Public Release: 

Declining employment of persons with disabilities

Cornell University

ITHACA, N.Y. -- Although U.S. employment rates rose over the growth years of the 1990s for most working-age Americans, people with disabilities experienced an unprecedented fall in their employment rates. The employment rates of men with disabilities fell by 23 percent between 1992 and 2000, for women with disabilities, they fell by 5 percent.

Two Cornell University economists and experts in disability policy have co-edited a new book, The Decline in Employment of People with Disabilities: A Policy Puzzle (W.E. Upjohn Institute for Employment Research, 2003, 448 pages), to explore and evaluate the possible causes of this widening disparity in employment between working-age people with disabilities and all other working-age Americans.

David C. Stapleton, director of the Cornell Center for Policy Research, and Richard V. Burkhauser, professor and chair of Cornell's Department of Policy Analysis and Management, conclude that changes in the social environment are responsible for this unprecedented decline in employment during a period of strong economic growth, rather than changes in the underlying health of working-age people with disabilities. These changes in the social environment include public policies that have made it less rewarding for those with disabilities to seek employment and more costly for employers to hire them.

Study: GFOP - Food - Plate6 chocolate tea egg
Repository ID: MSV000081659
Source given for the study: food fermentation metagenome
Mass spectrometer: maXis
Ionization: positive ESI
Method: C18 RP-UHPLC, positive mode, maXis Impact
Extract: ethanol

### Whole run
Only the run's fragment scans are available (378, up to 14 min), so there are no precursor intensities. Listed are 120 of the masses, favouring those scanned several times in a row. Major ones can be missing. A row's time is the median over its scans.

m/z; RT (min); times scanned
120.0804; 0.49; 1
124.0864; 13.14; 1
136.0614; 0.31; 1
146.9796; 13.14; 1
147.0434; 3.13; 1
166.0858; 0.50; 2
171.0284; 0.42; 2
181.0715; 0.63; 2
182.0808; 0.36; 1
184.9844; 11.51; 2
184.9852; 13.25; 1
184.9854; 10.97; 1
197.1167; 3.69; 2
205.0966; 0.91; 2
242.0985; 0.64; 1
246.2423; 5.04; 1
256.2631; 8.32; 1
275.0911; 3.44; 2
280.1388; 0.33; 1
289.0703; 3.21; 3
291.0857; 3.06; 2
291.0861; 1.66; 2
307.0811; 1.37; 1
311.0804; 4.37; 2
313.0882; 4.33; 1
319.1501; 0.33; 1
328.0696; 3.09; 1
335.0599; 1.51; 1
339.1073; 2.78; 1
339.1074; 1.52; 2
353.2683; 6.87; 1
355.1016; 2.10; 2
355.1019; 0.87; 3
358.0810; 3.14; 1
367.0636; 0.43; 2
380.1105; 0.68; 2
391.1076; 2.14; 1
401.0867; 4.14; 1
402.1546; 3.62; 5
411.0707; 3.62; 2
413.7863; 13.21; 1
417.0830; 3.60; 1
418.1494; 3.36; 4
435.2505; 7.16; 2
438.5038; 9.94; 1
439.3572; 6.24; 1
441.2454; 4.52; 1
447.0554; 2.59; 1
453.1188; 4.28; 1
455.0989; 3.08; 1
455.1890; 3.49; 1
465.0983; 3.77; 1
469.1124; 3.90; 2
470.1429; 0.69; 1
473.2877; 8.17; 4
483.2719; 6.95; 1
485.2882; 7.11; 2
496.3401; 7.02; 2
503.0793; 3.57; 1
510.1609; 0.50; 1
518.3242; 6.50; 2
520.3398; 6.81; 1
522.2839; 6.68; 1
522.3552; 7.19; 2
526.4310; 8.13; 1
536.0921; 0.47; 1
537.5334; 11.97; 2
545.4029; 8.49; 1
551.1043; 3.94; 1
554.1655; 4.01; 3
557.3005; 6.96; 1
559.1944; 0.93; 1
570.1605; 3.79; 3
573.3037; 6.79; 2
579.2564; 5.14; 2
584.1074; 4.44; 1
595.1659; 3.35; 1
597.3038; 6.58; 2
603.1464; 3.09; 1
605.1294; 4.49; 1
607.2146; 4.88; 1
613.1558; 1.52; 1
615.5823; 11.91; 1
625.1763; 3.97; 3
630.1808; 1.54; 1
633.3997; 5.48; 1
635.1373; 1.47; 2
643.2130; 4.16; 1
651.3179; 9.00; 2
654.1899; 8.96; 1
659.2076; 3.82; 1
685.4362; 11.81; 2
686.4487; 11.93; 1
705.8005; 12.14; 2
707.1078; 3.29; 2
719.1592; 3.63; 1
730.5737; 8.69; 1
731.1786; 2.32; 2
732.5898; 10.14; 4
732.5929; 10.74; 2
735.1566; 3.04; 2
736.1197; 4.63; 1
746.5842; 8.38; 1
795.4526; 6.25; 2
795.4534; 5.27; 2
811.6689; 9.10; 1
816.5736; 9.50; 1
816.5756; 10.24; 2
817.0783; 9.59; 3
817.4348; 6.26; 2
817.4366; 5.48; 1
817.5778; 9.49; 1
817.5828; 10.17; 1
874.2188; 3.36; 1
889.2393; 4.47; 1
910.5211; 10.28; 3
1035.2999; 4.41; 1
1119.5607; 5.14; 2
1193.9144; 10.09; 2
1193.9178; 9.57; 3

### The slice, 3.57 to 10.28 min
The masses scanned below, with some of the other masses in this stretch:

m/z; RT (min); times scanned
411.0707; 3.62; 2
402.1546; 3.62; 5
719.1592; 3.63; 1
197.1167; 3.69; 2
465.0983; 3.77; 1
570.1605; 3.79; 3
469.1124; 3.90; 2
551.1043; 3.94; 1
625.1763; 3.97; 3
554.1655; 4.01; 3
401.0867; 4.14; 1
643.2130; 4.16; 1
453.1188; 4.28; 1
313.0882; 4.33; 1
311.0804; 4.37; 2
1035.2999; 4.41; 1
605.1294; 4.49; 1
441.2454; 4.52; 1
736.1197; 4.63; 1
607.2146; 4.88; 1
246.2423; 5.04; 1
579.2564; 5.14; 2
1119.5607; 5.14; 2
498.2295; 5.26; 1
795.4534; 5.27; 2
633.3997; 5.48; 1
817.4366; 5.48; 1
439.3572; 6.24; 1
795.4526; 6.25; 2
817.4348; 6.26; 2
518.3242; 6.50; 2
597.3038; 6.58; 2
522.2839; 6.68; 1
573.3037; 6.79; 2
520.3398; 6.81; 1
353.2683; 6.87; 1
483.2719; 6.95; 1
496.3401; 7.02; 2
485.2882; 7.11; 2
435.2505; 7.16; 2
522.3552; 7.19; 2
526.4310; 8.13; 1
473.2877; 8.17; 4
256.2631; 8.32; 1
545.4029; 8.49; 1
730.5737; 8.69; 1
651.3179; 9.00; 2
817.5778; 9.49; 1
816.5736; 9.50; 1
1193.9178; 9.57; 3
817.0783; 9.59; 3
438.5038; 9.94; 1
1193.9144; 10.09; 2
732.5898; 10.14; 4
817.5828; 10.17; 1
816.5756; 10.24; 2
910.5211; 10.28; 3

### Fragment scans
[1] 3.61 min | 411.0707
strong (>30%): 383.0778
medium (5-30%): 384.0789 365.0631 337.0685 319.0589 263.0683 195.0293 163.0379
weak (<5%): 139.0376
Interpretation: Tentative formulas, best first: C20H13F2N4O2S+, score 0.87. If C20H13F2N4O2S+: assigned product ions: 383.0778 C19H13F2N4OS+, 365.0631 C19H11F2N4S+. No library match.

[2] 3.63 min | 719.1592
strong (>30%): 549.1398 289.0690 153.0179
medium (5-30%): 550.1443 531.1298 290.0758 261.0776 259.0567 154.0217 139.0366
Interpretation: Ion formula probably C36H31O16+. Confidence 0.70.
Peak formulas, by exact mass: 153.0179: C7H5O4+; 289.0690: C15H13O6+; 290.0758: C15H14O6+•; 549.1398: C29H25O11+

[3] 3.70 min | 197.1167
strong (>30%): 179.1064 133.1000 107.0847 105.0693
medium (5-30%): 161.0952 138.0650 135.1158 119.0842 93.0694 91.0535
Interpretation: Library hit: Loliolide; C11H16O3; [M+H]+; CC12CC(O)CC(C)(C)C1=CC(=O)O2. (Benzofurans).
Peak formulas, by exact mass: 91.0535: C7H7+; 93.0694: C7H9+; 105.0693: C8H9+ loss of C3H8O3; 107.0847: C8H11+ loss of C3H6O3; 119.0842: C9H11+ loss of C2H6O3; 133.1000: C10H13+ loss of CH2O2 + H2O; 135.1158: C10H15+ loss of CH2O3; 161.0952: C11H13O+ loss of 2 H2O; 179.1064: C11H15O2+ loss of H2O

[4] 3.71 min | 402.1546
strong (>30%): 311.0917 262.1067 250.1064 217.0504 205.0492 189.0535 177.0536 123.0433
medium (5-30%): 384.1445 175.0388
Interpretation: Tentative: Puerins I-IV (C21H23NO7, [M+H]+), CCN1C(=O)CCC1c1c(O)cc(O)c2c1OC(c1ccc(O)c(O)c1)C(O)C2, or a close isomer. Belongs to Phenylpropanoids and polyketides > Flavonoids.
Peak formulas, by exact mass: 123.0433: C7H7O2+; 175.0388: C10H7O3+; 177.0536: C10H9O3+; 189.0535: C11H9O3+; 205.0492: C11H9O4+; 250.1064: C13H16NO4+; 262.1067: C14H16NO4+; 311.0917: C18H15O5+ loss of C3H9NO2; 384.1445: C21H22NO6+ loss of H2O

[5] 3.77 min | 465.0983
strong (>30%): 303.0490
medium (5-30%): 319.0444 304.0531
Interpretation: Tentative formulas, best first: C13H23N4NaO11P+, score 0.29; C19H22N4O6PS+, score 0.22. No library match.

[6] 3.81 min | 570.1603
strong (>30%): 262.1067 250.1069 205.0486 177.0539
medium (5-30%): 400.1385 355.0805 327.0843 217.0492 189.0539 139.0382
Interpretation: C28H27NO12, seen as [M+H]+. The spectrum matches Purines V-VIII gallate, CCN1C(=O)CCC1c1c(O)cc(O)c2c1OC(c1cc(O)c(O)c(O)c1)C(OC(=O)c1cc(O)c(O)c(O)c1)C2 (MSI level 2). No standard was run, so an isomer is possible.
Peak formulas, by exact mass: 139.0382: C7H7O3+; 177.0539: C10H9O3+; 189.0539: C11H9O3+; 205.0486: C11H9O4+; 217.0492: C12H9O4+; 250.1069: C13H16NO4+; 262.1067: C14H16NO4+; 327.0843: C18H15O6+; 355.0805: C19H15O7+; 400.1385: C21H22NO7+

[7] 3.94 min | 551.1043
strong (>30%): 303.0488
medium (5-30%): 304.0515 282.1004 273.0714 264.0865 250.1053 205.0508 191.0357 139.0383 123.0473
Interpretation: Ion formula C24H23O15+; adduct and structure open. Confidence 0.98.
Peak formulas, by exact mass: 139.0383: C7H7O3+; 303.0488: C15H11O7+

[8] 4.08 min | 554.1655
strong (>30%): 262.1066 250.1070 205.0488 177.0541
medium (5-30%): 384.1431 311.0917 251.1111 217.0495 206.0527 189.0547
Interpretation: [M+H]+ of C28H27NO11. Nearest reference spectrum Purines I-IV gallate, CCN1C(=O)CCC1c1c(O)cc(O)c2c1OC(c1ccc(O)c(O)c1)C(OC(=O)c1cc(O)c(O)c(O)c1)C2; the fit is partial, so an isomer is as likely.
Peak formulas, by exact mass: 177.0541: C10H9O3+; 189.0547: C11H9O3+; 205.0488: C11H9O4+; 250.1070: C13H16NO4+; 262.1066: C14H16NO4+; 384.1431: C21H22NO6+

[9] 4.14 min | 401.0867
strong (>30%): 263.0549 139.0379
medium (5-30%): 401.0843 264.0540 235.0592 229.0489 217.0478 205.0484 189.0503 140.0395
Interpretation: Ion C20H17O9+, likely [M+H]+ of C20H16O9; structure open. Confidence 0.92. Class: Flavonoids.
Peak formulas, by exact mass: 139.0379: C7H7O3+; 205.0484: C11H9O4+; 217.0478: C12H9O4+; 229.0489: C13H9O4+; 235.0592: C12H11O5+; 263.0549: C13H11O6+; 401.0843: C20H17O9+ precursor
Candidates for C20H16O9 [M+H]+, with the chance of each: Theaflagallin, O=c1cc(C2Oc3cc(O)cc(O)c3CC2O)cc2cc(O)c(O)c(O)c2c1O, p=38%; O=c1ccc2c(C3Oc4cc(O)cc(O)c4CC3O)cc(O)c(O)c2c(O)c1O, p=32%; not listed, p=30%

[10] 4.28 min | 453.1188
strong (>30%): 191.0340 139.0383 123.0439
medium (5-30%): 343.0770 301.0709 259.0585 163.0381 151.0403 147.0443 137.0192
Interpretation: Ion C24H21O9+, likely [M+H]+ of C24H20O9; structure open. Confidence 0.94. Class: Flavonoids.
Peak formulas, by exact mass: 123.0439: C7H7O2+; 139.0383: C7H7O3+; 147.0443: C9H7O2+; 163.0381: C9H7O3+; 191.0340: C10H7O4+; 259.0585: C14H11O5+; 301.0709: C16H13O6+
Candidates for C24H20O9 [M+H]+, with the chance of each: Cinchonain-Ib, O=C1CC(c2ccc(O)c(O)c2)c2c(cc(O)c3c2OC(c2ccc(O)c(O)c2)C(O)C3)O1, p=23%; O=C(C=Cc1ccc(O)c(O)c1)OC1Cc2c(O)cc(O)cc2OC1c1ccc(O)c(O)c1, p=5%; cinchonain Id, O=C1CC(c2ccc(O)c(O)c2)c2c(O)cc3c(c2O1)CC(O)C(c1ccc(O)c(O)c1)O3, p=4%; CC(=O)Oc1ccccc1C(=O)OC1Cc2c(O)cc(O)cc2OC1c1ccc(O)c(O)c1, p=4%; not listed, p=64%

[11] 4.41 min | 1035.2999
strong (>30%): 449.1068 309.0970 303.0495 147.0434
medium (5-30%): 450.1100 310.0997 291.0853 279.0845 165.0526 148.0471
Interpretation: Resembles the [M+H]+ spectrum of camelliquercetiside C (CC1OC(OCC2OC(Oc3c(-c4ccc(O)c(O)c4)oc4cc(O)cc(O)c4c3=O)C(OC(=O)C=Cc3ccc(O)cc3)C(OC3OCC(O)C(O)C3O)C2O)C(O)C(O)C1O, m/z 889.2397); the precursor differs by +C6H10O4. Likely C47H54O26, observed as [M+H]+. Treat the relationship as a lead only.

"Given the robust economic expansion of the 1990s and the promise of greater independence that is embodied in the Americans with Disabilities Act of 1990 (ADA), this decline in employment and its influence on household income is a disaster for the working-aged population with disabilities," says Burkhauser. "Hence, it is not surprising that this decline in measured employment has generated a major debate."

Intended for researchers, policy-makers, advocacy groups and communities of the disabled, the book first documents the employment-rate decline, showing that the downward trend is real and not a statistical artifact. It explores the arguments that the root cause of the unemployment trend is an increasing severity of disabilities, more lenient eligibility standards and increases in the relative benefits of Social Security disability programs (SSI and SSDI), and an unintended consequence of the passage and implementation of the ADA.


Related World Wide Web sites: The following sites provide additional information on this news release. Some might not be part of the Cornell University community, and Cornell has no control over their content or availability.

o David Stapleton

o Richard Burkhauser

o Information about the book from the publisher, including a link to the introductory chapter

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